Many changes have occurred to the National Electrical Code (NEC) since the first NEC was published on Aug. 31, 1897. Even though the electrical industry was in its infancy, this “first” NEC was remarkably insightful and has withstood the test of time. Despite the many changes since the first NEC was established, some of the original requirements are still found in the 2002 NEC.

Electrical technology has advanced greatly in the 100-plus years since the adoption of the first NEC, but the laws of physics have stayed constant. What is truly amazing, however, is the level of safety that the early electrical pioneers recognized and placed in this first Code. Some of these safety issues are still addressed in the present Code. The language may have been modified, but the original concept is still there.

The intent of Section 230.70 in the 2002 NEC for the location of the service disconnecting means at a building or structure has remained relatively unchanged since 1897. In 1897, the electrical experts of the time decided “there must be a main disconnecting switch installed at every building to disconnect all service wires, either underground or overhead, and that it be located in a readily accessible place as near as possible to the point where the wires enter the building. This disconnecting means must be arranged to cut off the entire current.” These early safety experts also felt that electrical power should be turned off when the last person left the building for the evening, so the disconnect was required to be reasonably easy to access as that person exited the building.

The actual text in Section 230.70(A)(1) is as follows: “The service disconnecting means shall be installed at a readily accessible location either outside of a building or structure or inside nearest the point of entrance of the service conductors.” By closely studying the actual text in this section, it becomes obvious that the disconnect switch can be located anywhere outside the building or structure with no maximum or minimum distance from the building. However, as soon as the service conductors enter into the building, the service disconnect must be installed at the location where these unprotected conductors enter. This location will vary depending upon the construction of the building or structure and the accessibility of the disconnecting means inside the building.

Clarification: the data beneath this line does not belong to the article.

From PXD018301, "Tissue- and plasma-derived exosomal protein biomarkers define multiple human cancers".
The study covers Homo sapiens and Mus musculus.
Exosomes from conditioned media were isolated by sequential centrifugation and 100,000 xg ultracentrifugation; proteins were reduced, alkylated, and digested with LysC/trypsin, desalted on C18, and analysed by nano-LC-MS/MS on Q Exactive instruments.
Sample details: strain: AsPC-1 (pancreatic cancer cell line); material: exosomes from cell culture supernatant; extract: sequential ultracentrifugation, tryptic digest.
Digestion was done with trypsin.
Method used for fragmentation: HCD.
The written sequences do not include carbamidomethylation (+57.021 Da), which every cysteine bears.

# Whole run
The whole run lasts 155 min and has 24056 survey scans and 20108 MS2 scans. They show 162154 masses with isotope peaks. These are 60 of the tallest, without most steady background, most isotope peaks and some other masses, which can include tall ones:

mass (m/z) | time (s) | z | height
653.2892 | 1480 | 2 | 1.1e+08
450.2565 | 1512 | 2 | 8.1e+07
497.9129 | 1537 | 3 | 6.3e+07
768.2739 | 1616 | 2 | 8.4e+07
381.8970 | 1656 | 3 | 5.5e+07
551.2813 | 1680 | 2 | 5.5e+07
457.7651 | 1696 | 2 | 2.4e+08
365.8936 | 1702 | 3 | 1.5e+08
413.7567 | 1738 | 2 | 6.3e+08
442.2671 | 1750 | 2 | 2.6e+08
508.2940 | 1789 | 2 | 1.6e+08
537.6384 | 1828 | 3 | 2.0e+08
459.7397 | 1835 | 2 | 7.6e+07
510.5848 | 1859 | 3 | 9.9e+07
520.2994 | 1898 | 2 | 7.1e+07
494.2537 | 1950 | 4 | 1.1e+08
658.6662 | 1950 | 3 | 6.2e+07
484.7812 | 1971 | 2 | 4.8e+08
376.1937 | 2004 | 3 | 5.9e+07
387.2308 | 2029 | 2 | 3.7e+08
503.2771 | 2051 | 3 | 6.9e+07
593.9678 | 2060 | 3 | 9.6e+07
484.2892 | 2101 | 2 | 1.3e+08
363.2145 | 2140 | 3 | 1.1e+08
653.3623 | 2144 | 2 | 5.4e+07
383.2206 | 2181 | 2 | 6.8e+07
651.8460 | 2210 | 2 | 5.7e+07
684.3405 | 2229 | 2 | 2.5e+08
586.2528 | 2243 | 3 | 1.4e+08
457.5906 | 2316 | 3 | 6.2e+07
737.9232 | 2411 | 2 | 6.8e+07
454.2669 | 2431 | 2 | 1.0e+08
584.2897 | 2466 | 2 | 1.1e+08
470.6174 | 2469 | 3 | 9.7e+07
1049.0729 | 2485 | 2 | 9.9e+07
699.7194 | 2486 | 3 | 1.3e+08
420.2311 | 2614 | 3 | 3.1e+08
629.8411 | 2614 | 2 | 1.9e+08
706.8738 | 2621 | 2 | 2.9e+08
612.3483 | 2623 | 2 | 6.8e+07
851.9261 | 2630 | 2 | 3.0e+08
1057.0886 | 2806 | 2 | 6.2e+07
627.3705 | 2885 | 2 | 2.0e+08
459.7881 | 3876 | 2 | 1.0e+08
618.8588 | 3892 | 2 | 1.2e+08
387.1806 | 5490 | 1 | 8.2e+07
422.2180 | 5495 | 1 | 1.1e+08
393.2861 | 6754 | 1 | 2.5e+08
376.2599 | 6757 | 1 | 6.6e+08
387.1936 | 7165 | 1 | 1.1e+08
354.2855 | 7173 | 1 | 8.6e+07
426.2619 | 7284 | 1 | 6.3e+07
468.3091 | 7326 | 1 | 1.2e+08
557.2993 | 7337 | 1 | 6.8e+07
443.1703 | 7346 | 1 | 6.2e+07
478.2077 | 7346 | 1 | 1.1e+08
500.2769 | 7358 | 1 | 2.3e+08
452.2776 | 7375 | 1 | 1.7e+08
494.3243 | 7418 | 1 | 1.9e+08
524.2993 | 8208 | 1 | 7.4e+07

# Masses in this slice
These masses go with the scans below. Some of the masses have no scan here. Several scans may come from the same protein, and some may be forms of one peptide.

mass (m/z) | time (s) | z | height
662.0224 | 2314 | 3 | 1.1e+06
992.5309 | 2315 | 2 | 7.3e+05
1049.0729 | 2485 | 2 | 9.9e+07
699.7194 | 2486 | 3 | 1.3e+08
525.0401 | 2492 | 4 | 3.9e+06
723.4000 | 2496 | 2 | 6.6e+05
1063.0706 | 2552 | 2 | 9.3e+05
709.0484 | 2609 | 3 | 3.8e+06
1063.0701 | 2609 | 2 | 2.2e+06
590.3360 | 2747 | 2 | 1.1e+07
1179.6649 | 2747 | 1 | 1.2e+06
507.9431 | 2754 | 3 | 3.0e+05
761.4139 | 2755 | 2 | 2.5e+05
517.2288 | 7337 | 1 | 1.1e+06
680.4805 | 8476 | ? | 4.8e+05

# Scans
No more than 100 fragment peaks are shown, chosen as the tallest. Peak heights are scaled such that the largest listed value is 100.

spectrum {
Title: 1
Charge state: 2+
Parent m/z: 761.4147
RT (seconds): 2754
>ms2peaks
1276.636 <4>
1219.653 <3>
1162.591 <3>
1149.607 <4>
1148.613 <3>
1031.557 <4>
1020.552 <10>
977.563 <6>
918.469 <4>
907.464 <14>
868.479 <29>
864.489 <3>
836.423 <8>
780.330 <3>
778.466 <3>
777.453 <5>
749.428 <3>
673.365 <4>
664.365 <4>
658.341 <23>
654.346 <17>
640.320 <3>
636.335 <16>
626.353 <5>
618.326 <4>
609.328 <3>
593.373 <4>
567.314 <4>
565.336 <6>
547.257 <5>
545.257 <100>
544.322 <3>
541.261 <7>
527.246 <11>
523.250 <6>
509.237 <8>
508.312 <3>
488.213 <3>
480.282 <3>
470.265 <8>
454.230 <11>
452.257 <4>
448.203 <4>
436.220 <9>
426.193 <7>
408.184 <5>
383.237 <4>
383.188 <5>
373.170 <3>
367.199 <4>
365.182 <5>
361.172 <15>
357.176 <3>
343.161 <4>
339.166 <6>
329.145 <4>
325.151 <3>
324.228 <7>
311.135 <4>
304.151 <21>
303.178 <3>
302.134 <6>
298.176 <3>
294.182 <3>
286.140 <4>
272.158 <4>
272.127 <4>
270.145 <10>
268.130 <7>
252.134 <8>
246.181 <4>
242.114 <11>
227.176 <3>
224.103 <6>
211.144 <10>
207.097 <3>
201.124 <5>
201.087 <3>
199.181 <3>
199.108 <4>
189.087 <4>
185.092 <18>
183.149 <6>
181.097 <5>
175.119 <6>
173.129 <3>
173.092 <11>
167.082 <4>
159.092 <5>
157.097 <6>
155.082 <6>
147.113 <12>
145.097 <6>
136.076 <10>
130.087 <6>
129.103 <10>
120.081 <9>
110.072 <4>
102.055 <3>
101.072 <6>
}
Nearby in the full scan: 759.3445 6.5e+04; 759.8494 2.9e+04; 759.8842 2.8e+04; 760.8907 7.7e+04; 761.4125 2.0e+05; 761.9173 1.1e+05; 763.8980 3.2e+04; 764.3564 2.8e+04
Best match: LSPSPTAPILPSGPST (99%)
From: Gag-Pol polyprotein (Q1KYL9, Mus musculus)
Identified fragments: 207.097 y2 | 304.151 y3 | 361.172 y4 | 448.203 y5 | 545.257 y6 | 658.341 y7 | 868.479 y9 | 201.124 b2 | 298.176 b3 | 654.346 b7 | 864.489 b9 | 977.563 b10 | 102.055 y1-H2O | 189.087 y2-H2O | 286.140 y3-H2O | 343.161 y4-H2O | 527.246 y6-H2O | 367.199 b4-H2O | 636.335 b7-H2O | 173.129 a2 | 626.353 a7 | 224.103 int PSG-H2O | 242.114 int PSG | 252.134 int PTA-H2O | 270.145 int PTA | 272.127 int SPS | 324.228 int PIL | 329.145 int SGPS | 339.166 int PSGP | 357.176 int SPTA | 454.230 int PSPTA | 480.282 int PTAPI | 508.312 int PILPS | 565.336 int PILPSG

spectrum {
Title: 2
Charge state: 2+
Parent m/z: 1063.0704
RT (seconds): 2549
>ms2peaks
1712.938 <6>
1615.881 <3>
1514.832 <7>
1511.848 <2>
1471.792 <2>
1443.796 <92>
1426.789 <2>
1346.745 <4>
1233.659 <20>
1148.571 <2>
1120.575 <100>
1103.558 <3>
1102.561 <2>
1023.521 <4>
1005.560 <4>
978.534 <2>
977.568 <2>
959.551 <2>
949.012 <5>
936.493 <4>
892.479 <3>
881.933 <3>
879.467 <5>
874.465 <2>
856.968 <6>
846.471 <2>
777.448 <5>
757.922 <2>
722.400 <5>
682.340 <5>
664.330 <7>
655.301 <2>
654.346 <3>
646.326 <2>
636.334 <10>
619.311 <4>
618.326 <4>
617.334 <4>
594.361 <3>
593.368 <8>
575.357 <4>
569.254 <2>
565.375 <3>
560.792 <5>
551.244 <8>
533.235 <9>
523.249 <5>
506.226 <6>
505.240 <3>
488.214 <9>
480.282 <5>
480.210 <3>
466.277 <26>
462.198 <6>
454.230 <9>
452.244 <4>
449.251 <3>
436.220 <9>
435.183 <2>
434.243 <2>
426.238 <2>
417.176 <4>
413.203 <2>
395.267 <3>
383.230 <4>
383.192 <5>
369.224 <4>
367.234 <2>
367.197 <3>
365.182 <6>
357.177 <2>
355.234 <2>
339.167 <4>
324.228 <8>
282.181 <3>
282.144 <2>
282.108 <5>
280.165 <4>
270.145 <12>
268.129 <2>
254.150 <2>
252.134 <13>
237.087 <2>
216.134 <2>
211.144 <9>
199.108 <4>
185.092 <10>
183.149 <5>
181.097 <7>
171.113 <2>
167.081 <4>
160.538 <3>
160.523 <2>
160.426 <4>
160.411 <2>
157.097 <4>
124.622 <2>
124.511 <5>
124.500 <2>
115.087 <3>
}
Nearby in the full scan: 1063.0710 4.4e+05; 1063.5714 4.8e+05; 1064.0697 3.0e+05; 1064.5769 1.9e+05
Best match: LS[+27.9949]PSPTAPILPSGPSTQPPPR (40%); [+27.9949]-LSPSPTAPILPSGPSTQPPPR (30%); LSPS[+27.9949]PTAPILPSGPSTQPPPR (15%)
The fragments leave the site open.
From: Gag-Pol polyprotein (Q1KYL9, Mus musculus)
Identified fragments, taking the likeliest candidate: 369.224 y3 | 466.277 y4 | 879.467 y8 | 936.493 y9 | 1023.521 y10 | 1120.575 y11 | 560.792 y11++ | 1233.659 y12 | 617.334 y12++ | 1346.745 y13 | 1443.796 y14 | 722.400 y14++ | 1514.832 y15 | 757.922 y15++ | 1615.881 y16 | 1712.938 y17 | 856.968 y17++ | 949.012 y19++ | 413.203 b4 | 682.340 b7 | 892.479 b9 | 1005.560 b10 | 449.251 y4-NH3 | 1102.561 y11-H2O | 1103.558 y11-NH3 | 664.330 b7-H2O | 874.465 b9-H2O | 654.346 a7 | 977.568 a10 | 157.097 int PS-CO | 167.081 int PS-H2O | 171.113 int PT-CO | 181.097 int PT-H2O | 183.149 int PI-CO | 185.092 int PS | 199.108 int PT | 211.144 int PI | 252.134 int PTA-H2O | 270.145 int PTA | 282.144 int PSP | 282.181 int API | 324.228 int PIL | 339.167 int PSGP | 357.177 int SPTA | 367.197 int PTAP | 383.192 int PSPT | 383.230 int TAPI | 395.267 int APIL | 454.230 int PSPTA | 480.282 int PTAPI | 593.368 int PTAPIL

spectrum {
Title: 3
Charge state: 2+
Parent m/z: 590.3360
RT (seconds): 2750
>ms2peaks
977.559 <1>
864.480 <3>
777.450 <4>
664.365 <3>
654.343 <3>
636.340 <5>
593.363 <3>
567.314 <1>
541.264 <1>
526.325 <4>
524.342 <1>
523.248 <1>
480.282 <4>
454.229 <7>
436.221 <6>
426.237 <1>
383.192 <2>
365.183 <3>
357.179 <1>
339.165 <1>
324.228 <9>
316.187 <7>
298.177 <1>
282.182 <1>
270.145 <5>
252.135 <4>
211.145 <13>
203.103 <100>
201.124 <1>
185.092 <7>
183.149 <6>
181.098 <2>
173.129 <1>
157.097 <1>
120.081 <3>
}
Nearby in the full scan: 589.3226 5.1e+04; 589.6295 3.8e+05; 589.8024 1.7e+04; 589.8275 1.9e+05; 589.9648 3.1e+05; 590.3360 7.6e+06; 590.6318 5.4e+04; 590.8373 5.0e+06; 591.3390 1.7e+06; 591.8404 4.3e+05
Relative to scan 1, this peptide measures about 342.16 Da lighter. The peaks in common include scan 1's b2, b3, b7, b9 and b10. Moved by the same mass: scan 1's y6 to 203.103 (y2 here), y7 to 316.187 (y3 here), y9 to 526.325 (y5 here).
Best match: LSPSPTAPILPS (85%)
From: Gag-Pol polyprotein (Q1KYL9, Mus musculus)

Section 230.6 provides some relief where, due to the construction of the building, it is more desirable to install the service disconnecting means at a location further inside the building. The service conductors can be installed under not less than two inches of concrete beneath the building or structure or installed within the building or structure in a raceway that is encased in two inches of concrete or brick. Where the floor of the building is not concrete, the service conductors may be installed in conduit under not less than 18 inches of earth. The service conductors can also be installed within a three-hour rated vault that meets the construction requirements of Part III of Article 450 for transformers.

Where any of these four requirements are satisfied, the service disconnecting means would be required to be installed where the service conductors emerge into the building. This would permit the service disconnecting means to be located on the roof of the building or somewhere in the interior of the building. It is always best to limit the distance that service conductors can travel within a building or structure, thus limiting potential danger to the building and occupants.

A recent addition to Section 230.70 is permission to use shunt trip devices at the service disconnecting means located within the building but locating the shunt trip remote operating devices on the outside of the building. Locating these remote operating devices outside the building permits the fire department or other emergency response teams to disconnect power to the building without having to enter the building first. These remote devices are not listed for use as service disconnecting means, as required by 230.66. It should be noted, however, that shunt trip devices do not guarantee that operating the remote device will actually disconnect power to the building. Without power to these remote devices, the shunt trip devices would fail to operate. Always verify that power is turned off before working on the electrical equipment and make sure the power has been locked off.

Many of the tools that we now use to provide the data necessary to design and install electrical installations were just simply not available to the electrical pioneers that first provided us with a National Electrical Code back in 1897. Yet, we still can recognize the basic concepts of these first safety requirements imbedded in the present National Electrical Code. EC

ODE is a staff engineering associate at Underwriters Laboratories Inc., in Research Triangle Park, N.C. He can be reached at 919.549.1726 or at mark.c.ode@us.ul.com.